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Ruin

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    Available in PDF - DJVU Format | Ruin.pdf | Language: ENGLISH
    Cynthia Cruz(Author)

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Reader, take heed: These are no ordinary poems about childhood. In a series of secular prayers, Cynthia Cruz alludes to a girlhood colored by abuse and a brother’s death. A beautifully understated sense of menace and damage pervades this vivid, nonlinear tale.

Starred Review. The 35-poem sequence composing Cruz's chillingly powerful debut traces the coming-of-age of a girl whose family is haunted by the death of a brother, perhaps by his own hand. In language that is pleadingly clear but also, in the long wake of a shameful family secret, necessarily withholding ("Like a girl, he was always/ Trading what little he owned/ Of his life"), Cruz seeks terms with which to mourn and regain what she has lost. Two sections titled "In the Kingdom" recount a childhood as idyllic and magical ("Discover a hidden winter trapped in a snuffbox") as it is violent and dangerous ("Let's find something still alive/ Left to kill"). The remaining two sections, both called "Praying," drift into the murkier territory of the unconscious, where, shifting between family members' voices, Cruz's poems face the ghosts of the past: "I washed my silver handgun as I set/ The last dangerous dream afloat." If reconciliation comes, it does so only in the form of beauty and determination: "Set me in the field and let the stars/ have their way." Cruz is a new poet to watch. (Sept.) Copyright © Reed Business Information, a division of Reed Elsevier Inc. All rights reserved. “Cynthia Cruz’s passionate, intense poems inhabit a landscape of fates and fatal hungers, nightmares and dangerous desires, in which enchantment and terror are so intimate that they become one.”—Reginald Shepherd"...the poems in this first collection are almost all passionate and full of energy...Cruz says: 'I spent a lifetime inside the destruction./ And like anyone, I made a world someplace else.' These poems are that world: tough, sometimes hard to swallow, but certainly compelling."—Library Journal"To enjoy these poems...is to permit the elliptical mind of a poet deeply grieved and disquieted, who is sifting through detritus and artifacts presumably to find reconciliation, or a way to heal."—Small Spiral Notebook"This is not a book about peacocks in twilight nor should it be read in the parlor. These spare, intense poems are both terrifying and excruciatingly tender, often both at once. Rarely is mystery so lucid, rarely does poetry rush so directly to the marrow. Ruin is a brilliant debut."—Thomas Lux

2.5 (4349)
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Book details

  • PDF | 80 pages
  • Cynthia Cruz(Author)
  • Alice James Books; First Edition edition (September 1, 2006)
  • English
  • 2
  • Literature & Fiction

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Review Text

  • By Nathan Kotecki on December 12, 2006

    I agree with Harold Bloom's test of the potency of literature: it possesses a strangeness that forces you to change your world somehow to incorporate it, or to give up and leave your world in order to join it somewhere else. Cynthia Cruz's cycle of poems does some of each. On the surface I can make easy comparisons to Rimbaud (for the torrent of images) and Plath (for the here-take-a-look-at-my-bleeding-wrists-no-I-don't-mind-ness) but after a few readings a world that is clearly Cruz's own emerges. I have found myself describing it as gothic, then hastening to clarify that none of the stereotypical gothic trappings are here. But the aesthetic of rummaging around in the ugly to find a sliver of beauty is fascinating in her hands.So much is surprising about this collection. How the lynchpin of the whole cycle goes almost unnoticed in one of the most understated poems. How the structure is in some ways quite formal (shifts in color and symbol from before to after that lynchpin) and in other ways quite postmodern (try to pin down the way drugs figure in this text.)Clearly I am a fan; I suppose I wouldn't take the time to write a review of an obscure, slender volume of poetry if I weren't. This book is a steal, and I think it's important to support a talented poet who has made an ugly pretty thing that will meet you on its own terms.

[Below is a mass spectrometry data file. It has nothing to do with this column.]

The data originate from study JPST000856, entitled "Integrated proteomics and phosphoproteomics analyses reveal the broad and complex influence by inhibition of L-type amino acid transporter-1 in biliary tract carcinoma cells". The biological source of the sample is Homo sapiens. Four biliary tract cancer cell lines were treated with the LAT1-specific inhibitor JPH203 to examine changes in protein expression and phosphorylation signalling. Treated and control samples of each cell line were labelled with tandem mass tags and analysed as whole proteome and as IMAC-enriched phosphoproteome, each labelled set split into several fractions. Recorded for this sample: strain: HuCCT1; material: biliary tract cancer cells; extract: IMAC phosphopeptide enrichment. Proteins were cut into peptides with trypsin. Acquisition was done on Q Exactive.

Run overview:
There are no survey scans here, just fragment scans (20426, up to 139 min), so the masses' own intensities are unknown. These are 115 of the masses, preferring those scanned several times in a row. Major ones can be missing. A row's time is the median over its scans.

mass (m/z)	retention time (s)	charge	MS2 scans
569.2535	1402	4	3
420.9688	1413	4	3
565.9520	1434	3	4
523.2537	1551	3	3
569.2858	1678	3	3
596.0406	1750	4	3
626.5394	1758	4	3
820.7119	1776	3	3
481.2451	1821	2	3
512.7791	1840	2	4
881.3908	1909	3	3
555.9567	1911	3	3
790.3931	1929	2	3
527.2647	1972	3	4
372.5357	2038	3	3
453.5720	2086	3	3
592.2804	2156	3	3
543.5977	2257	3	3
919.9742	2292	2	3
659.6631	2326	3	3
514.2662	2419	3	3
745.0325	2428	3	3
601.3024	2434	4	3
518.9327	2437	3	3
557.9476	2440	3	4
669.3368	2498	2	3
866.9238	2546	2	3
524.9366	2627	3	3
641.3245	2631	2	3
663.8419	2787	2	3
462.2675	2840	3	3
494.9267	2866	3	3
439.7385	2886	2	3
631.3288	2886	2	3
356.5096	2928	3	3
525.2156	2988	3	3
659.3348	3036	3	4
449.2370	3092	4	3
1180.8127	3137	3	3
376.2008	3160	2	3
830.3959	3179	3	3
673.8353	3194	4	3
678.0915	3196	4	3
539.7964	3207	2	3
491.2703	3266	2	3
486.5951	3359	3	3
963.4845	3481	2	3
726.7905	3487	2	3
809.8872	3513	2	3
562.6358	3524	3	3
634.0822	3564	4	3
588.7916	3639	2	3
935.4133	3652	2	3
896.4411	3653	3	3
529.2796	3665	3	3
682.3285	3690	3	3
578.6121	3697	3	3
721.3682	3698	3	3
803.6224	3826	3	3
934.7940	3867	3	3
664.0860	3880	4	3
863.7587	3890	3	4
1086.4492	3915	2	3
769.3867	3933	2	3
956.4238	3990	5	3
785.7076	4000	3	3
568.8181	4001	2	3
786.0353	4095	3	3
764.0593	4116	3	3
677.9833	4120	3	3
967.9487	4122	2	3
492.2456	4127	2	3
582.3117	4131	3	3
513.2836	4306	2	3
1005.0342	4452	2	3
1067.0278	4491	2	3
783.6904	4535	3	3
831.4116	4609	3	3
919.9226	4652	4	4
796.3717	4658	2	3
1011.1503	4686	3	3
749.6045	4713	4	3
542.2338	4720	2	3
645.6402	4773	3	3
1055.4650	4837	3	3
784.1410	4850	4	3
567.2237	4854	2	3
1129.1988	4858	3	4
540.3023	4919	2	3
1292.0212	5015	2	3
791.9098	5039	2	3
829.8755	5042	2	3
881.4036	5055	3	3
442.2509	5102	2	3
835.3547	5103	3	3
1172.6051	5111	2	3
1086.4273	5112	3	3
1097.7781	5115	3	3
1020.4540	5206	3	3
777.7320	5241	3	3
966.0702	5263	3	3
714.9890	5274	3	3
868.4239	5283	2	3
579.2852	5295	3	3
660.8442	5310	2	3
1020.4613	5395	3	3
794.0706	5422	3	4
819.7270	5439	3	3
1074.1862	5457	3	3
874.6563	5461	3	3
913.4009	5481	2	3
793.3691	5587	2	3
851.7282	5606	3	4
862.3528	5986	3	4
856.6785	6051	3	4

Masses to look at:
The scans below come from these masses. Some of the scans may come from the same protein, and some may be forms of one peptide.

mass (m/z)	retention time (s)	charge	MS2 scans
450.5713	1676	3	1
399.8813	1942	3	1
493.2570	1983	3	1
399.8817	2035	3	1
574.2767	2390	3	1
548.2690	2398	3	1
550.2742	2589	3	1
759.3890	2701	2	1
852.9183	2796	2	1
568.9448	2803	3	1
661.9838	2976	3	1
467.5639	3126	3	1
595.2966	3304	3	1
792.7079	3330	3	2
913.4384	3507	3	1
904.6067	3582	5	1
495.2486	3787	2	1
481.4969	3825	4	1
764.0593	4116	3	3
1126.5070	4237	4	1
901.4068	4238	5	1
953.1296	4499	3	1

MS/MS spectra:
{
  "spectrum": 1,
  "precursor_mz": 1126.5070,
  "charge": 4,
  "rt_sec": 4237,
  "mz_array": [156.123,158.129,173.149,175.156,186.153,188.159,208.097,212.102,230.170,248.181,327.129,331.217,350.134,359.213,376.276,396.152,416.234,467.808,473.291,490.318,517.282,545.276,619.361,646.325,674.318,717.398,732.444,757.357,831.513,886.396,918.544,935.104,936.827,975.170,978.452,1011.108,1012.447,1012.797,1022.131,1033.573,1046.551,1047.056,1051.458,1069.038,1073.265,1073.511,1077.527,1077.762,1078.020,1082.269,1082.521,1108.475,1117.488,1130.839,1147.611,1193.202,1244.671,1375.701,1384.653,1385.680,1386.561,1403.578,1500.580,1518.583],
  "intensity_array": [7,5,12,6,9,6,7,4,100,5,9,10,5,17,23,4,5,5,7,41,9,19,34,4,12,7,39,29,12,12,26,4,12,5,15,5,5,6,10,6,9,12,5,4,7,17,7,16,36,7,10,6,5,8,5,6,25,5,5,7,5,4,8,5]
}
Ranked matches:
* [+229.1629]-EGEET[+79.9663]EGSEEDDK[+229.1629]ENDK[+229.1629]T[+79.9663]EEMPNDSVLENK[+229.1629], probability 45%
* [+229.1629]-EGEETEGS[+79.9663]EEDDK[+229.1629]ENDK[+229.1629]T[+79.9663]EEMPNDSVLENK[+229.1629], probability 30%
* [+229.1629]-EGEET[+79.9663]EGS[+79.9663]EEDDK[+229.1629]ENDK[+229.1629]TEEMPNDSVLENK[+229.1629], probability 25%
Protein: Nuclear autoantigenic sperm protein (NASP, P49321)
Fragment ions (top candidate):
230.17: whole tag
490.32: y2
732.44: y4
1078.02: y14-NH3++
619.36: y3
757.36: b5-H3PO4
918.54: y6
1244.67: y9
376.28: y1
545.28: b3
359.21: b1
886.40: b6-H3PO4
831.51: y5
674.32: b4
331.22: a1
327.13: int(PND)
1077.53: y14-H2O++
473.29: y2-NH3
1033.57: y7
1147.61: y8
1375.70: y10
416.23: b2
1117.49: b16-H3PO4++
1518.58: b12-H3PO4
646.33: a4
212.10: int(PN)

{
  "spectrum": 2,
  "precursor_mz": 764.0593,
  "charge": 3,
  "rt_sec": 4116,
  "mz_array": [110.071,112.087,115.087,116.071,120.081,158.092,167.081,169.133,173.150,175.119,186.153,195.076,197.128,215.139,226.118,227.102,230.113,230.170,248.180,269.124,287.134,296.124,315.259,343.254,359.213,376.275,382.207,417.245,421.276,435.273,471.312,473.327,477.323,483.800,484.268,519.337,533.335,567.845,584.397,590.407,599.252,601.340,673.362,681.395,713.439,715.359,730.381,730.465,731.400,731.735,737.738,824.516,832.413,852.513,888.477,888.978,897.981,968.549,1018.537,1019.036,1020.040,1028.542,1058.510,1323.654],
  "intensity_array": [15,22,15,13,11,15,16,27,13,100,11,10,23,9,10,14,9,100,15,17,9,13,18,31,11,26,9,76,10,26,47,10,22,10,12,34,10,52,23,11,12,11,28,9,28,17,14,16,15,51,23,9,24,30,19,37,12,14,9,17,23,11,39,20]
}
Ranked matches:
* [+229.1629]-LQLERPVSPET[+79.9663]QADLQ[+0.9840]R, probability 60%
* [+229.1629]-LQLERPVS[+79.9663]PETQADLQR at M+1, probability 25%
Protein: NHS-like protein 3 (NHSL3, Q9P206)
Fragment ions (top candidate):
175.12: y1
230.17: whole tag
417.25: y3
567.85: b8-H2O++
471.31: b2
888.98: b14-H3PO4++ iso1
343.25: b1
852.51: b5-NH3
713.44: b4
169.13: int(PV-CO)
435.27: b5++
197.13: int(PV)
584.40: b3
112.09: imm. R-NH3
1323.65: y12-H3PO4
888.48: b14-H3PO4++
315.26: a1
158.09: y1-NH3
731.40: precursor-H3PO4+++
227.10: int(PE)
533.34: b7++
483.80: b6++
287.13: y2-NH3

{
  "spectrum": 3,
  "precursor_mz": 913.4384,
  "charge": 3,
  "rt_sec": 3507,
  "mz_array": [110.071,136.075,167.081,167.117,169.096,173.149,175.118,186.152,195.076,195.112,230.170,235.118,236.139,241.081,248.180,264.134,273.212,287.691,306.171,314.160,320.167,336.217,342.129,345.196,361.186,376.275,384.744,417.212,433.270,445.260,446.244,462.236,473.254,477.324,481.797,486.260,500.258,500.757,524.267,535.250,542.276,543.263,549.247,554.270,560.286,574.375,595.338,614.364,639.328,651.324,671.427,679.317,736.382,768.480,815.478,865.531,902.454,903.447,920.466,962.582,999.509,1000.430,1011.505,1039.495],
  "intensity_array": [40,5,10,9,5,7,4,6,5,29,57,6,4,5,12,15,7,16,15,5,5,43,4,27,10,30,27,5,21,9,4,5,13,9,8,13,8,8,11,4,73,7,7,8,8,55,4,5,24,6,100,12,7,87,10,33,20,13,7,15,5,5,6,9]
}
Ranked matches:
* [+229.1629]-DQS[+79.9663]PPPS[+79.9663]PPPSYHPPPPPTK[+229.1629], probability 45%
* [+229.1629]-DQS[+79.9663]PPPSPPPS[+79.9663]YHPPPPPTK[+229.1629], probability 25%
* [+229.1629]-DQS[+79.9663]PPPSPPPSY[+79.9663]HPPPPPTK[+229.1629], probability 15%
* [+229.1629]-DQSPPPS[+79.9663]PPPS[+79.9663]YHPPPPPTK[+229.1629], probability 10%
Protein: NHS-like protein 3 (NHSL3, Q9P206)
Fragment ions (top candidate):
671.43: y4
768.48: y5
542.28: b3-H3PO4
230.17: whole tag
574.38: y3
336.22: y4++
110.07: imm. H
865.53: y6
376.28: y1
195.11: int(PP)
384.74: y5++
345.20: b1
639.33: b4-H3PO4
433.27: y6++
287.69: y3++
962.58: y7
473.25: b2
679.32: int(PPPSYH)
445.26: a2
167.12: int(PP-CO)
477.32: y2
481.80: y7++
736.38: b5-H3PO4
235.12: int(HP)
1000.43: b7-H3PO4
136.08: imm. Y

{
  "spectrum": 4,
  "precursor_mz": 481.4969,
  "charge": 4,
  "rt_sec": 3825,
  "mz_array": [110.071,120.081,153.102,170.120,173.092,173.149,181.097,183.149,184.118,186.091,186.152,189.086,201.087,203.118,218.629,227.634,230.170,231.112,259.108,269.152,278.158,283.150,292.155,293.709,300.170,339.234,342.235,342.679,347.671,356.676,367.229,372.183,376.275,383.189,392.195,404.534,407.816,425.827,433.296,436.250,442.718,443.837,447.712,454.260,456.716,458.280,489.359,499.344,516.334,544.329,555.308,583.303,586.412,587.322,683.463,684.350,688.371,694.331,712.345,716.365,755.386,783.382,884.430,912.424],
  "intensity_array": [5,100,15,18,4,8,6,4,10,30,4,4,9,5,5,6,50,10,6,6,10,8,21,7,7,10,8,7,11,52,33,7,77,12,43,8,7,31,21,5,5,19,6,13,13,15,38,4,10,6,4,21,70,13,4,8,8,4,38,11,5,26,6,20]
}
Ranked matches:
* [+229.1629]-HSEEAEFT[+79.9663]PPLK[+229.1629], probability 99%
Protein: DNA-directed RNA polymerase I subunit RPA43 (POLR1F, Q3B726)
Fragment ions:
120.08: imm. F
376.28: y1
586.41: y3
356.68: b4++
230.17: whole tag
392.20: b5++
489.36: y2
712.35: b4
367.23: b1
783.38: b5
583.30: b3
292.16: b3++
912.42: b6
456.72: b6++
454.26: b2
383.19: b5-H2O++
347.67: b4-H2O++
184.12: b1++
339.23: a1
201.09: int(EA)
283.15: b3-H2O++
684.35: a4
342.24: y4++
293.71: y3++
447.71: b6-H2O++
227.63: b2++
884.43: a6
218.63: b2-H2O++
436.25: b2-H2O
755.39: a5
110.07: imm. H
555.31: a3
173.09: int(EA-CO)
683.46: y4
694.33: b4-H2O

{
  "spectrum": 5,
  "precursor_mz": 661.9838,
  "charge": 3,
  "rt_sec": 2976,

• By d on June 26, 2014

    Strong work

  • By Robert Beveridge on October 11, 2007

    Cynthia Cruz, Ruin (Alice James Books, 2006)Ruin is a book that will hurt you, but do so in an indefinable way, kind of like the charming guy at the bar who couches a mild insult within every compliment. Cruz' work loves to contradict itself emotionally, every happiness cursed, every blackness countermanded with a joy:There's a gunboat cutting through the distance,Its hull ablaze with honey light and blackLanterns tattering in the breeze. Off the raftersHangs an old yellow dress I wore once when I was little.There's a sick Sheltie staring from the landingAnd a pile of cages rusting in the weather.A ghost, I enter the boat.When it pulls up, I'll be a girl again.("Secondhand Gun")These are short, punchy pieces, each demanding reflection. It's a small book, but one worth savoring. *** ½

  • By J. M. Martinez on October 9, 2006

    Of all the new first books of poetry I've read this year "Ruin" is an outstanding work of lyrics taut in language, mystery and emotion. I bought this last week and I've read through it everyday since then. Great book.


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